The Films of the Eighties: A Social History
Southern Illinois University Press, 1993 - 335 pages
In this remarkable sequel to his Films of the Seventies: A Social History, William J. Palmer examines more than three hundred films as texts that represent, revise, parody, comment upon, and generate discussion about major events, issues, and social trends of the eighties.
Palmer defines the dialectic between film art and social history, taking as his theoretical model the "holograph of history" that originated from the New Historicist theories of Hayden White and Dominick LaCapra. Combining the interests and methodologies of social history and film criticism, Palmer contends that film is a socially conscious interpreter and commentator upon the issues of contemporary social history. In the eighties, such issues included the war in Vietnam, the preservation of the American farm, terrorism, nuclear holocaust, changes in Soviet-American relations, neoconservative feminism, and yuppies.
Among the films Palmer examines are Platoon, The Killing Fields, The River, Out of Africa, Little Drummer Girl, Kiss of the Spiderwoman, Silkwood, The Day After, Red Dawn, Moscow on the Hudson, Troop Beverly Hills, and Fatal Attraction. Utilizing the principles of New Historicism, Palmer demonstrates that film can analyze and critique history as well as present it.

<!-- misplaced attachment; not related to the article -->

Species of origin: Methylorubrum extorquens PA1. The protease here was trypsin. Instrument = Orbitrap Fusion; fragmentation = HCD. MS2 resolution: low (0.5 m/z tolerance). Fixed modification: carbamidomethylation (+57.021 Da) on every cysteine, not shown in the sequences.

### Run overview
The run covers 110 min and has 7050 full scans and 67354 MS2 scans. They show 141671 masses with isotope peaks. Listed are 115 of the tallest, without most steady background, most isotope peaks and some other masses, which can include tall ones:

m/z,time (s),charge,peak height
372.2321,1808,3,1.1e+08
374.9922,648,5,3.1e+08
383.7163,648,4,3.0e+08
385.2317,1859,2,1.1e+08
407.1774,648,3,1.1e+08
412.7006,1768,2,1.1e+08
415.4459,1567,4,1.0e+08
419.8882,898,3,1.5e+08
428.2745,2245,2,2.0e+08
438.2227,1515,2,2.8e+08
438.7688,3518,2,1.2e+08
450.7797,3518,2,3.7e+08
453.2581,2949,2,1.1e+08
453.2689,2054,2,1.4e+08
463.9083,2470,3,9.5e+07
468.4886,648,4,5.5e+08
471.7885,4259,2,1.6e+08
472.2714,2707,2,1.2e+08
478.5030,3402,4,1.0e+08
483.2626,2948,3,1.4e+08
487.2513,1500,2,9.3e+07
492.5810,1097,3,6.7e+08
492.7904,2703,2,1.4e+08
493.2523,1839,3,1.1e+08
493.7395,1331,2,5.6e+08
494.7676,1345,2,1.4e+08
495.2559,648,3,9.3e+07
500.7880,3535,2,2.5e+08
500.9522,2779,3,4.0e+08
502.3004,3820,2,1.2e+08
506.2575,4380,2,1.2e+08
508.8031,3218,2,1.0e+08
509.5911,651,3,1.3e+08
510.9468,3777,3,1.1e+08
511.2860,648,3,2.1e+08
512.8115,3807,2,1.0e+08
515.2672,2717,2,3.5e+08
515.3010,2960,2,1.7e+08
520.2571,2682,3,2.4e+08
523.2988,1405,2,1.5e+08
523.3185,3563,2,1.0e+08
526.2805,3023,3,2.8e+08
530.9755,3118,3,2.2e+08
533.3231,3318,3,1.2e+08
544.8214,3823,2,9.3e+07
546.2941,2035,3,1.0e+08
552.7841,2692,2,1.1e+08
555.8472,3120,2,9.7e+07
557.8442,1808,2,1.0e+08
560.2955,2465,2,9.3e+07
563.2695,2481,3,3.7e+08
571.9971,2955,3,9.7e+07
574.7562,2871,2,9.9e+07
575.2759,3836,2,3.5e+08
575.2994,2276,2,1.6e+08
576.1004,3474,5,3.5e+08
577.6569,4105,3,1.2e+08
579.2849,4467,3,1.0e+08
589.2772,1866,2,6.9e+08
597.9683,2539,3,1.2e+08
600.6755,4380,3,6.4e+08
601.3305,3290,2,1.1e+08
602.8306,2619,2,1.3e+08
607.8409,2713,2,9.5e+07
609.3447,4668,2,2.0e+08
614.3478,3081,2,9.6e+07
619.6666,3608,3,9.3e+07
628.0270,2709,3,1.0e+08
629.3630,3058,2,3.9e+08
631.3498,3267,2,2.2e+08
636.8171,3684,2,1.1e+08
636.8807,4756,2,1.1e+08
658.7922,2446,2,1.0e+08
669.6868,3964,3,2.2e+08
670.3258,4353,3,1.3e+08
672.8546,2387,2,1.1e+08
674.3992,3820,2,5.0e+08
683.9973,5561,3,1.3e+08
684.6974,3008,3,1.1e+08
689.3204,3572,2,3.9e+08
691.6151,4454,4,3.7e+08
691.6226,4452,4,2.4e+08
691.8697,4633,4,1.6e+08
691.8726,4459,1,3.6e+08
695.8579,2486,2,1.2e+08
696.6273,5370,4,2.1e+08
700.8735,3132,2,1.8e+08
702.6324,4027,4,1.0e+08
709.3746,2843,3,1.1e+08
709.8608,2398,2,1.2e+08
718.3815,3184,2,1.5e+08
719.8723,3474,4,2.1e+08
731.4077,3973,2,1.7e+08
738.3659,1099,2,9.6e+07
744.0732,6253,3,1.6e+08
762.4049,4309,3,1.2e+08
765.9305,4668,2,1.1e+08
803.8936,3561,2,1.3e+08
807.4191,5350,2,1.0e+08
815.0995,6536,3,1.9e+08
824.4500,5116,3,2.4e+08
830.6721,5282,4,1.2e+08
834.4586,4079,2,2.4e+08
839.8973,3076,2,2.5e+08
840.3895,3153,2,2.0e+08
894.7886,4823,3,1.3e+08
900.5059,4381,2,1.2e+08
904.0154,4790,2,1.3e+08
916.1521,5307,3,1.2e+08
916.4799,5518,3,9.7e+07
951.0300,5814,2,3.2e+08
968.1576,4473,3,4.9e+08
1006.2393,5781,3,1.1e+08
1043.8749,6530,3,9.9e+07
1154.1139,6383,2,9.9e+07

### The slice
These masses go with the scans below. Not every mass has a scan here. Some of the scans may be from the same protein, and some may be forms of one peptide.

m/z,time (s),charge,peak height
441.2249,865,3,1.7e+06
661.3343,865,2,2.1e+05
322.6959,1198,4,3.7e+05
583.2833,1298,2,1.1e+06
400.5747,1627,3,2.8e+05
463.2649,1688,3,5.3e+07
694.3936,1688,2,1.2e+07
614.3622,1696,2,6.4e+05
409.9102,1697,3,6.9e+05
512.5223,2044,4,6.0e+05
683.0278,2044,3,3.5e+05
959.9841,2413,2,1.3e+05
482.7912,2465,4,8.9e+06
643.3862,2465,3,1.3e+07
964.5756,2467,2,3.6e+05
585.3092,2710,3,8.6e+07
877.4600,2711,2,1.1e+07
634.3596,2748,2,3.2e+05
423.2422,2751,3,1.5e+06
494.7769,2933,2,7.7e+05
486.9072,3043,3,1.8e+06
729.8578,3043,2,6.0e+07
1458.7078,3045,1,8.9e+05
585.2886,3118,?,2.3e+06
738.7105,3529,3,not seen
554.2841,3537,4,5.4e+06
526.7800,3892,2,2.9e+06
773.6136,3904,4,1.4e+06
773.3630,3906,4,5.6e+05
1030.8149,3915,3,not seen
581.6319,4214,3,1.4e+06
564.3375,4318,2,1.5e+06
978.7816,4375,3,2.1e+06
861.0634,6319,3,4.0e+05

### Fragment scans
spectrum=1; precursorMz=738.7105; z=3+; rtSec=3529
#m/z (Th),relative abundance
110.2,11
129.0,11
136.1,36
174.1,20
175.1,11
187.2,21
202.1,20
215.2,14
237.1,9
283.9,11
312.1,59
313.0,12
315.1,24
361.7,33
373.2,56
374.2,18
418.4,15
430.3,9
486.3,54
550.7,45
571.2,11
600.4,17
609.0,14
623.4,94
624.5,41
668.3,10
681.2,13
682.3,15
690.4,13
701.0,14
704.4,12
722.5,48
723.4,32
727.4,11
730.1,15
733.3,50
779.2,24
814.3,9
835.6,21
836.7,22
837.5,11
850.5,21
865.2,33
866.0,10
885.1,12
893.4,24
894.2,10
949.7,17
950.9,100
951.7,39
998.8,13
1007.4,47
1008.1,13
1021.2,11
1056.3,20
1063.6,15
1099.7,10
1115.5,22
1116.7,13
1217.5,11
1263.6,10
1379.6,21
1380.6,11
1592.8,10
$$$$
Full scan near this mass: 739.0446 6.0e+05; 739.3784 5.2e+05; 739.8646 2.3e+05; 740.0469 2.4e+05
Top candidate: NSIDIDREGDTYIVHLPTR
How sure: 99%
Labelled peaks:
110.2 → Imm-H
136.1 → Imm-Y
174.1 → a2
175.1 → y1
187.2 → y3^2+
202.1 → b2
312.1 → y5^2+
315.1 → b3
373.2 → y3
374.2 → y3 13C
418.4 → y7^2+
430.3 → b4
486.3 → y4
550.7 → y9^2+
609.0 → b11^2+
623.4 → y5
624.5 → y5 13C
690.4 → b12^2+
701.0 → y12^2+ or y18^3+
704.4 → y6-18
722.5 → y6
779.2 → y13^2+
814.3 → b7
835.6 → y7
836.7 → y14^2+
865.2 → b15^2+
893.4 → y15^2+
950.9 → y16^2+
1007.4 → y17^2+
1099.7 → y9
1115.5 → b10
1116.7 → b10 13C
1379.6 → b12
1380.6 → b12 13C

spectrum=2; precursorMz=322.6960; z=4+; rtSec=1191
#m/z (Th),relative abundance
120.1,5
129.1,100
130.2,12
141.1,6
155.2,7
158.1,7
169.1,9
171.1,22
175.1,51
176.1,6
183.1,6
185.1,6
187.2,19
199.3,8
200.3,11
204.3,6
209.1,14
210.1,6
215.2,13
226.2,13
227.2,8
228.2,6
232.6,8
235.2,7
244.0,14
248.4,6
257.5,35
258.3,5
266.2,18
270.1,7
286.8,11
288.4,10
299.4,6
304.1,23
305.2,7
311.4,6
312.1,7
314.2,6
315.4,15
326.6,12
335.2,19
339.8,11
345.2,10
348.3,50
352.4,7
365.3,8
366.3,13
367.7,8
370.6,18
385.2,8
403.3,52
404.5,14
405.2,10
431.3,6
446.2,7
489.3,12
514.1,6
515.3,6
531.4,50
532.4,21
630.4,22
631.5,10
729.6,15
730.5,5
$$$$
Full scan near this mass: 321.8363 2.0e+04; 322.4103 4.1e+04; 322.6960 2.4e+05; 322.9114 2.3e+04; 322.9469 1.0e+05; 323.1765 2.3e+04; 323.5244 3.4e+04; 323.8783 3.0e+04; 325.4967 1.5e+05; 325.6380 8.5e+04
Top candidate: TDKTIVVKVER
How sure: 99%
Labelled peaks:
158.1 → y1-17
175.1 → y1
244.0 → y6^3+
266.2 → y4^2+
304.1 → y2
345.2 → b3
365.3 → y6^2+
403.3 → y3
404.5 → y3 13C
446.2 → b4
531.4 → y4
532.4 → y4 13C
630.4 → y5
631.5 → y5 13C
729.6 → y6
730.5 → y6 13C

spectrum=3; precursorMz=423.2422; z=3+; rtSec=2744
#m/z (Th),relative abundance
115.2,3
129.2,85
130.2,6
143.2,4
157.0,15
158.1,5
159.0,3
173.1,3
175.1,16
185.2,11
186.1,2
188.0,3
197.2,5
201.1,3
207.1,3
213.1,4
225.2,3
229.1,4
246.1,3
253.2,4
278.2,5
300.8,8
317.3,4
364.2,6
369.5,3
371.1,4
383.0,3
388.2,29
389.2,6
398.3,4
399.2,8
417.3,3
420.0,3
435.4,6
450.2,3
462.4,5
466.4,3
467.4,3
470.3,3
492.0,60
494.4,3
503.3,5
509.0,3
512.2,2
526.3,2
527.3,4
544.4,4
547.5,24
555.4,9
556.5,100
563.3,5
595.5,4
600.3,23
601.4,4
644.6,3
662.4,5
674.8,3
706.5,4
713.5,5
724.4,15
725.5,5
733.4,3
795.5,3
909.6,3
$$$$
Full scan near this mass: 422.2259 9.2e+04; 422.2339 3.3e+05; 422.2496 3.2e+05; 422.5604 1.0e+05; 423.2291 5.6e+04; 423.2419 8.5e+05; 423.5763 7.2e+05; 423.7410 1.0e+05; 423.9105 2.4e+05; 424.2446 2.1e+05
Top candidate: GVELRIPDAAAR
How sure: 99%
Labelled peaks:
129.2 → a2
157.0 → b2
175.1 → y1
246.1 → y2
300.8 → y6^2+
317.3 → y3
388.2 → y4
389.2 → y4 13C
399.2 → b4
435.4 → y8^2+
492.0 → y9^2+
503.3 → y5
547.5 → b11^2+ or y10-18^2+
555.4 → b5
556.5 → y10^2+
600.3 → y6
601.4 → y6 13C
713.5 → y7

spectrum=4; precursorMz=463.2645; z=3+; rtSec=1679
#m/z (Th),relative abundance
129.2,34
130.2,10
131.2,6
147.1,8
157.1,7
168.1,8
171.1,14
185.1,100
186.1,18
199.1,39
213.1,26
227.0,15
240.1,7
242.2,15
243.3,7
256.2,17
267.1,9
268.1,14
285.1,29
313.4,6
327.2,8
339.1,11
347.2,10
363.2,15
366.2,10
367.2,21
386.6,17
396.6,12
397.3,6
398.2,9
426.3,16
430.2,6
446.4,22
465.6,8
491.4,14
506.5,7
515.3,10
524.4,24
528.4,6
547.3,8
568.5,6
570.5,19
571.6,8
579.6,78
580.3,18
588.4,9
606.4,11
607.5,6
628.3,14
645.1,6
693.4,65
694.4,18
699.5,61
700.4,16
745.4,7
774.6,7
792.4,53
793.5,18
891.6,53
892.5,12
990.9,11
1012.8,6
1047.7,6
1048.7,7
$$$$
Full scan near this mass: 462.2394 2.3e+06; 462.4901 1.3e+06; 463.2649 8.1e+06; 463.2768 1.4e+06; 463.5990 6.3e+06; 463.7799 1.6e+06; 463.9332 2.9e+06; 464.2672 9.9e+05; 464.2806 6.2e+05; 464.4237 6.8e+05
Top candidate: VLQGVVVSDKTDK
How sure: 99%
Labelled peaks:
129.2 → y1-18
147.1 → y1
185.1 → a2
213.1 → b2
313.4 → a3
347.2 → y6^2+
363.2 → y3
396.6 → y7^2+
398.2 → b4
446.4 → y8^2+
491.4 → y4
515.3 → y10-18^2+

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There is the moral confusion embodied in the morality play characters of Sergeants Elias and Barnes who are meant to represent the ambiguities of Good and Evil to Chris Taylor's Everyman . Because this morality play story is so ...
All through part one , the “ naming of parts , ” and part two , the “ morality play , " a subtext of class confusion ... just as the stereotyped character oppositions and the conventional moral oppositions ( outlaw vs. missionary ) do .
Doing things Alex Cutter's way is doing things right , pursuing a moral conviction all the way ( as America did not do ... happened because no one wanted to take on any responsibility : a ALEX : Don't give me any lectures on morality .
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The Vietnam War as Film Text
The Coming Home Films
The Terrorism Film Texts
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